Gehn did not move for a long time after Atrus had left for his room. Standing still in his now increasingly dimly-lit study, he let the anger and rage he felt overcome him. He was shaking, yet unable to move or to utter a sound. How dare his son betray him like he did? After all the knowledge and education Gehn had provided him with?

Tearing himself from where he was standing, Gehn started pacing the study, livid with fury. No one had ever questioned his abilities to create Ages before. He was a Master of the Art. The last one. He was not going to let a little boy tell him how he should Write. Nobody could. Nobody had ever been able to.

A little boy in a D'ni classroom. Himself, dwarfed by the long, almost shadowy figures of the Guildmasters.

"He will never be able to learn." "It is a helpless case." "The boy must be dim-witted, with all that tainted blood." "Do you even know how to speak D'ni, Gehn?" (His D'ni name, pronounced like a mockery)

Gehn reached angrily towards one of the book on the shelves that lined his study. Without realizing what he was doing, he opened it and starred blankly at the writing in front of him. D'ni words and D'ni letters ; good, pure signs, etched elegantly all across the pages. He had learned to read those letters, learned how to understand their intricate ways and their secret patterns. But now, he could not decipher their meaning anymore. He felt as if his eyes were shifting through a thick mist.

Cold words resonating through the dormitory. Mocking voices piercing through the wall of noise in the playground.

Ahrotahntee.

Half-born.

Cretin.

"Speak! Speak D'ni!"

He just stood there, silent. Guilty of everything he was accused to be. Always standing, taking the blame.

Other boys, later on, some of them Atrus' age. The night before his speech at the Guildhall.

"Say something in your fool language!" "Is it true that your mother is half-beast, half-woman?" "Do you howl at the moon together on the surface?"

Always having to prove. The illness of having to fit, and never succeeding. What good had come of all of that for those boys? Their civilization had collapsed all the same.

I'm thinking like an ahrotahntee.Gehn violently threw the book he was holding to the floor. He started to maniacally reach at books, then throwing them across the room, on after the other, kicking and stomping. He was not an outsider, he thought, the words a rhythm in his head, the systematic pattern of thought keeping him sane. He was a D'ni citizen. The last one. The best one. The only one.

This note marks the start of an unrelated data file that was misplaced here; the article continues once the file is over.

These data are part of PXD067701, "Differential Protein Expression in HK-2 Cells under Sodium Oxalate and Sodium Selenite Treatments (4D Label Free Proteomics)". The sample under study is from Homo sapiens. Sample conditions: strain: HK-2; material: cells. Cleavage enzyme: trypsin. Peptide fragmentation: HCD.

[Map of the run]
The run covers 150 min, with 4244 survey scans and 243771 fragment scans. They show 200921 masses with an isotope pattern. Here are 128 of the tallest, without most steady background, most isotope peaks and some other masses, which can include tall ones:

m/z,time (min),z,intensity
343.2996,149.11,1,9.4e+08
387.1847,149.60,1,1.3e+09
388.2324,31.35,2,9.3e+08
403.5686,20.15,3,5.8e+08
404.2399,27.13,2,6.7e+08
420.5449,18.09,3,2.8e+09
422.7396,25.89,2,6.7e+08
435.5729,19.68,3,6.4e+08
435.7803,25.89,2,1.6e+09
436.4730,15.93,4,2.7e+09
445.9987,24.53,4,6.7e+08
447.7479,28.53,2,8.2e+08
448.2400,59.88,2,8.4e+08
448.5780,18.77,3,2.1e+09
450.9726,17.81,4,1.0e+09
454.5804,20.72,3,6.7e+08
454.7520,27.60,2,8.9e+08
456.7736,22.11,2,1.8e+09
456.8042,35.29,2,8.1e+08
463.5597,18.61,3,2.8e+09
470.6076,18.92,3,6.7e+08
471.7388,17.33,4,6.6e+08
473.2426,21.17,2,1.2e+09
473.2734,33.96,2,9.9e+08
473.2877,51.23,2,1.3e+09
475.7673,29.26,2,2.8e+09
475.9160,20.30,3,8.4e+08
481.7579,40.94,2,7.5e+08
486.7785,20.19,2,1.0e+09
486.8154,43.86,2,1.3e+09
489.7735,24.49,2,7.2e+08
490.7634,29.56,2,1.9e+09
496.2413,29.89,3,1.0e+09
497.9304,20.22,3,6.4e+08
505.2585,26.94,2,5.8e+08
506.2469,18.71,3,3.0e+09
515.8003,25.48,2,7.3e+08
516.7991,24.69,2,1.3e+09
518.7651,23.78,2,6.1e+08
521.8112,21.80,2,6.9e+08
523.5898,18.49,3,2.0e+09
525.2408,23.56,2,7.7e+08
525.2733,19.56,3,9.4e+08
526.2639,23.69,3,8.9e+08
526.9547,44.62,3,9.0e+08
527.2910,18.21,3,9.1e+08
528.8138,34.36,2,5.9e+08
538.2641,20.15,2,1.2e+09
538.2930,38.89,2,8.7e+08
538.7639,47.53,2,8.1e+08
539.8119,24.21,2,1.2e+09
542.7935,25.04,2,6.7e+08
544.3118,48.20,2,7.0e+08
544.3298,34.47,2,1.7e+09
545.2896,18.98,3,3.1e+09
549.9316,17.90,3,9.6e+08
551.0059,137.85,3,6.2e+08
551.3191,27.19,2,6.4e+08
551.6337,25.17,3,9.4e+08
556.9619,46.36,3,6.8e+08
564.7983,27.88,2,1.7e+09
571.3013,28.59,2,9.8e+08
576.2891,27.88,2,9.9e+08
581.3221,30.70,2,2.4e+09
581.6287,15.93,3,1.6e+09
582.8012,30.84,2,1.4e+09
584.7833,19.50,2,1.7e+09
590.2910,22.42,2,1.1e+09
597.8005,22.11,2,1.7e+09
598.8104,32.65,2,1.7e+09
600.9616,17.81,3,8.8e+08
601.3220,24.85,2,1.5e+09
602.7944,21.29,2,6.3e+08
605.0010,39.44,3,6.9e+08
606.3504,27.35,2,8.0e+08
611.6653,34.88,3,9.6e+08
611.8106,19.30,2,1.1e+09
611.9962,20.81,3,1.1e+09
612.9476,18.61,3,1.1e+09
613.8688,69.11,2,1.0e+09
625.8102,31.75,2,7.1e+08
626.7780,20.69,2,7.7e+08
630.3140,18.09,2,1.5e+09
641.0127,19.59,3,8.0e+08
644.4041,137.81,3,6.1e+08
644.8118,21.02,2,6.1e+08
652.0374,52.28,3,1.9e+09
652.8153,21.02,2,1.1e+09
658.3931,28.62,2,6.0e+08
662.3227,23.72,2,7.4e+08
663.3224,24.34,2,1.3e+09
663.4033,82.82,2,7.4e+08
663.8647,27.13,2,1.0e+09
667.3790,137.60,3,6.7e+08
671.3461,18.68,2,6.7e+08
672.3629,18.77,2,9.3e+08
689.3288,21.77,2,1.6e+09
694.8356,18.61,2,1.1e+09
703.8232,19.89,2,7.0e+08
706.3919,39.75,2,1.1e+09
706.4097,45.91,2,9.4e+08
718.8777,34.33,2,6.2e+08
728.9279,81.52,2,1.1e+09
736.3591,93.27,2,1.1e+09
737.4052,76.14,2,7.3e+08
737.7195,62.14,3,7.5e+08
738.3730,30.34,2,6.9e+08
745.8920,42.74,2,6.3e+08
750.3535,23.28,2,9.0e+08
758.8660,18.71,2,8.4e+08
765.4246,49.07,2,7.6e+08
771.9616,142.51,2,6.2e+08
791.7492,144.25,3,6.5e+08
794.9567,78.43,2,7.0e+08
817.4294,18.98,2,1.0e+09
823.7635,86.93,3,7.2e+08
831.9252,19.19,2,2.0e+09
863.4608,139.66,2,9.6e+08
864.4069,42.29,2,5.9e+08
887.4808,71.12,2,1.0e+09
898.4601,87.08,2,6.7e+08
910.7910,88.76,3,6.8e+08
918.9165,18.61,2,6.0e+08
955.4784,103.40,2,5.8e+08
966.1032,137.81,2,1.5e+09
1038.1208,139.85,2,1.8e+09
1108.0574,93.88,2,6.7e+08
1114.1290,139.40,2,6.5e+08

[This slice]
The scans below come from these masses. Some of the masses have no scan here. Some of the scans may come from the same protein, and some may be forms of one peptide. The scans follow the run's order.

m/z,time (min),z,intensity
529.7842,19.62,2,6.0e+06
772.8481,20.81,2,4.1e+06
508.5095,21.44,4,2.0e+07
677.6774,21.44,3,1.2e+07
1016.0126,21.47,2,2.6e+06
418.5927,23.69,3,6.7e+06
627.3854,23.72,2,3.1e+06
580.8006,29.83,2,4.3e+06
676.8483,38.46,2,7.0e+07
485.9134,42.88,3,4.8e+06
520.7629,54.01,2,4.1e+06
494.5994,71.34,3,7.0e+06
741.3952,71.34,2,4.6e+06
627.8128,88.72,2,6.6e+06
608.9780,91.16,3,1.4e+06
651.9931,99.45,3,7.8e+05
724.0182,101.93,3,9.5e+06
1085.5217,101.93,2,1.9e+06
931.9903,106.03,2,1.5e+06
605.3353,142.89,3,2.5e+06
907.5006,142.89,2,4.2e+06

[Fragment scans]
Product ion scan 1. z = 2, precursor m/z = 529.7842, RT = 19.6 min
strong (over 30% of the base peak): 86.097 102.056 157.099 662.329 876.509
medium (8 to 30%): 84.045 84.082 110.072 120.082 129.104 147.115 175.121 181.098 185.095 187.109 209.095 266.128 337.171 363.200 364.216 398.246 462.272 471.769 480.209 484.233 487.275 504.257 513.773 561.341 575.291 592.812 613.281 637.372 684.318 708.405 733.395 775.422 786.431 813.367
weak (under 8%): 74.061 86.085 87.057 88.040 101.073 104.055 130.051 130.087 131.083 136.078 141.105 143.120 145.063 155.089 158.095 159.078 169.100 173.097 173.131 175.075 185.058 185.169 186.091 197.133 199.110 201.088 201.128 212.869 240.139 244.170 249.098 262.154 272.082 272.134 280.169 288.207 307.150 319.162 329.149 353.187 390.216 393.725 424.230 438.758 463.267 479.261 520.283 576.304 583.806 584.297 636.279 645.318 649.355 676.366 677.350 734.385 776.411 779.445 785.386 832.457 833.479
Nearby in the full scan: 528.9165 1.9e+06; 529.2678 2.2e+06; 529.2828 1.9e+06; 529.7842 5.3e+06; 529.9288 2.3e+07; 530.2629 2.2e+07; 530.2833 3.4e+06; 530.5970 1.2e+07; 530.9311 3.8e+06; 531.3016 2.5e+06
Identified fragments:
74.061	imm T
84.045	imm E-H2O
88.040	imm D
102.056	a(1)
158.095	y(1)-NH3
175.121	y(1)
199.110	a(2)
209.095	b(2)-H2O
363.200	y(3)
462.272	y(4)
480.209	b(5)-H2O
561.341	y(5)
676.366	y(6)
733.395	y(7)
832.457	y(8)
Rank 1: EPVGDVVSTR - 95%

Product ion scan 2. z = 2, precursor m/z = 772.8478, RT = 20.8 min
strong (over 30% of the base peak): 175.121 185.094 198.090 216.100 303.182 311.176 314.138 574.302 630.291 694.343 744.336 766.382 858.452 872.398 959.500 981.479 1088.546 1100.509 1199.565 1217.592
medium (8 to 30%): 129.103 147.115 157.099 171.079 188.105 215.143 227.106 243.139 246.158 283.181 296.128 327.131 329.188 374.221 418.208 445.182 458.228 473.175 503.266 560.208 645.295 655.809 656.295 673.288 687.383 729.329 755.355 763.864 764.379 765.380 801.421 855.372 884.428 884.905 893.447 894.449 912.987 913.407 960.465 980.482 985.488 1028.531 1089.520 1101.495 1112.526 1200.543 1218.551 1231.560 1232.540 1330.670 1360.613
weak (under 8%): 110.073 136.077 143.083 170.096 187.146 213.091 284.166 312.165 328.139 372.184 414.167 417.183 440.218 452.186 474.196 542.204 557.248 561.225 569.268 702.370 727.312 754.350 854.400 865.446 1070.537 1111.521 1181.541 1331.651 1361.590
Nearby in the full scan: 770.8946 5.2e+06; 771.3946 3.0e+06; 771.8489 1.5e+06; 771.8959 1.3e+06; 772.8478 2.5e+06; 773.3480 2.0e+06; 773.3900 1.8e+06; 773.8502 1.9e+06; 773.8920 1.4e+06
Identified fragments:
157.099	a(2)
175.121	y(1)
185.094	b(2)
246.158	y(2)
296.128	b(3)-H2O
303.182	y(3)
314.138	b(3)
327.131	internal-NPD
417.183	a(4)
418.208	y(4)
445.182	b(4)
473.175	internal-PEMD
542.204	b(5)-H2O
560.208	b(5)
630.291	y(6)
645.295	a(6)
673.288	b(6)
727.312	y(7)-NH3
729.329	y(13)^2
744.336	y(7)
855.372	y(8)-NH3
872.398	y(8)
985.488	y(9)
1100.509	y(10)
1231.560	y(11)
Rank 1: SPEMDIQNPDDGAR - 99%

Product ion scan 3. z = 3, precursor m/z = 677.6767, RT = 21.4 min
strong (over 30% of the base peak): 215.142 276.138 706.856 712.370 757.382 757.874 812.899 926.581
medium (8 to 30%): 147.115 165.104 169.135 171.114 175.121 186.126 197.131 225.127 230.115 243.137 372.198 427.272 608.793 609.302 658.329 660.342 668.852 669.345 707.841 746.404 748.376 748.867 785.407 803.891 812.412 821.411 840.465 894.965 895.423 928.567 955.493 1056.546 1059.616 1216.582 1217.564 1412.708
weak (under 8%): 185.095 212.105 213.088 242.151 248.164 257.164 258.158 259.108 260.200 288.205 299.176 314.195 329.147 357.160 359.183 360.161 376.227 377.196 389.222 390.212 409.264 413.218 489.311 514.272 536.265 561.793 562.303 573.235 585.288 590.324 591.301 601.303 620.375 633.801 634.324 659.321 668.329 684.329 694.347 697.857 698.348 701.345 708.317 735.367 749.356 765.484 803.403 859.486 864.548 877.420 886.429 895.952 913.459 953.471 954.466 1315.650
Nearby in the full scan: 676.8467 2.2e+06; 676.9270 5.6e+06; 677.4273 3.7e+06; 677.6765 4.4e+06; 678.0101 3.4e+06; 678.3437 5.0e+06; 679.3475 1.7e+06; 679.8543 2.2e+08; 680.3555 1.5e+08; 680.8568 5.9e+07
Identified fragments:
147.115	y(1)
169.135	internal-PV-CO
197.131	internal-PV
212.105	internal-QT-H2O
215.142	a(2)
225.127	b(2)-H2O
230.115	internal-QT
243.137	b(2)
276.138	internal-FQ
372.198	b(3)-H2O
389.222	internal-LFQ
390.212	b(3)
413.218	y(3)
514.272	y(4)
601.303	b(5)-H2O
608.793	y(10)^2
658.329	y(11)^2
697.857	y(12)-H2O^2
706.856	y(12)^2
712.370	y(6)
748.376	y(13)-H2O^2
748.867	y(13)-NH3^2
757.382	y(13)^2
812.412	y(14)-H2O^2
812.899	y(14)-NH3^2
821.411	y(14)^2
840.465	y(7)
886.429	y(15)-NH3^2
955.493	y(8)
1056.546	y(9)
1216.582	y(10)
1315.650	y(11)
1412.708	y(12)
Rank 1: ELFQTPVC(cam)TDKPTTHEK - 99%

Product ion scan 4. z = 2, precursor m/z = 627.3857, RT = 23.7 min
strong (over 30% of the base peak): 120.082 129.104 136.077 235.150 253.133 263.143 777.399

The harm that had befallen his native world only happened because the D'ni had been severely misguided. In a time of sorrow and confusion, they had turned to fake messiahs and corrupted figures, and, like rats following a pied piper's pernicious song, they had drowned. But he was not the same way.

Gehn knew that what he created was good. Worlds needed gods, and people needed to be led. Even if they did not want to realize it. His Ages would have been full of darkness and chaos without him. His people, still savages, had he not guided them to the blinding light of the D'ni civilization.

Then why did his only son choose to betray him?

That thought alone sent a last shiver of rage throughout his body, and he fell down on his knees, shaking, ashamed of himself for the knot he felt in his throat.

I am a Writer. I am his father. I know. I know.

Then, nothing. Or maybe it was better to forget. He just faintly remembered smoking, still lying on the ground. And knowing one thing.

He was right.

And, as a drug-induced sleep overpowered him, the little boy lying wide awake somewhere in some cold and alien dormitory went to sleep again at last.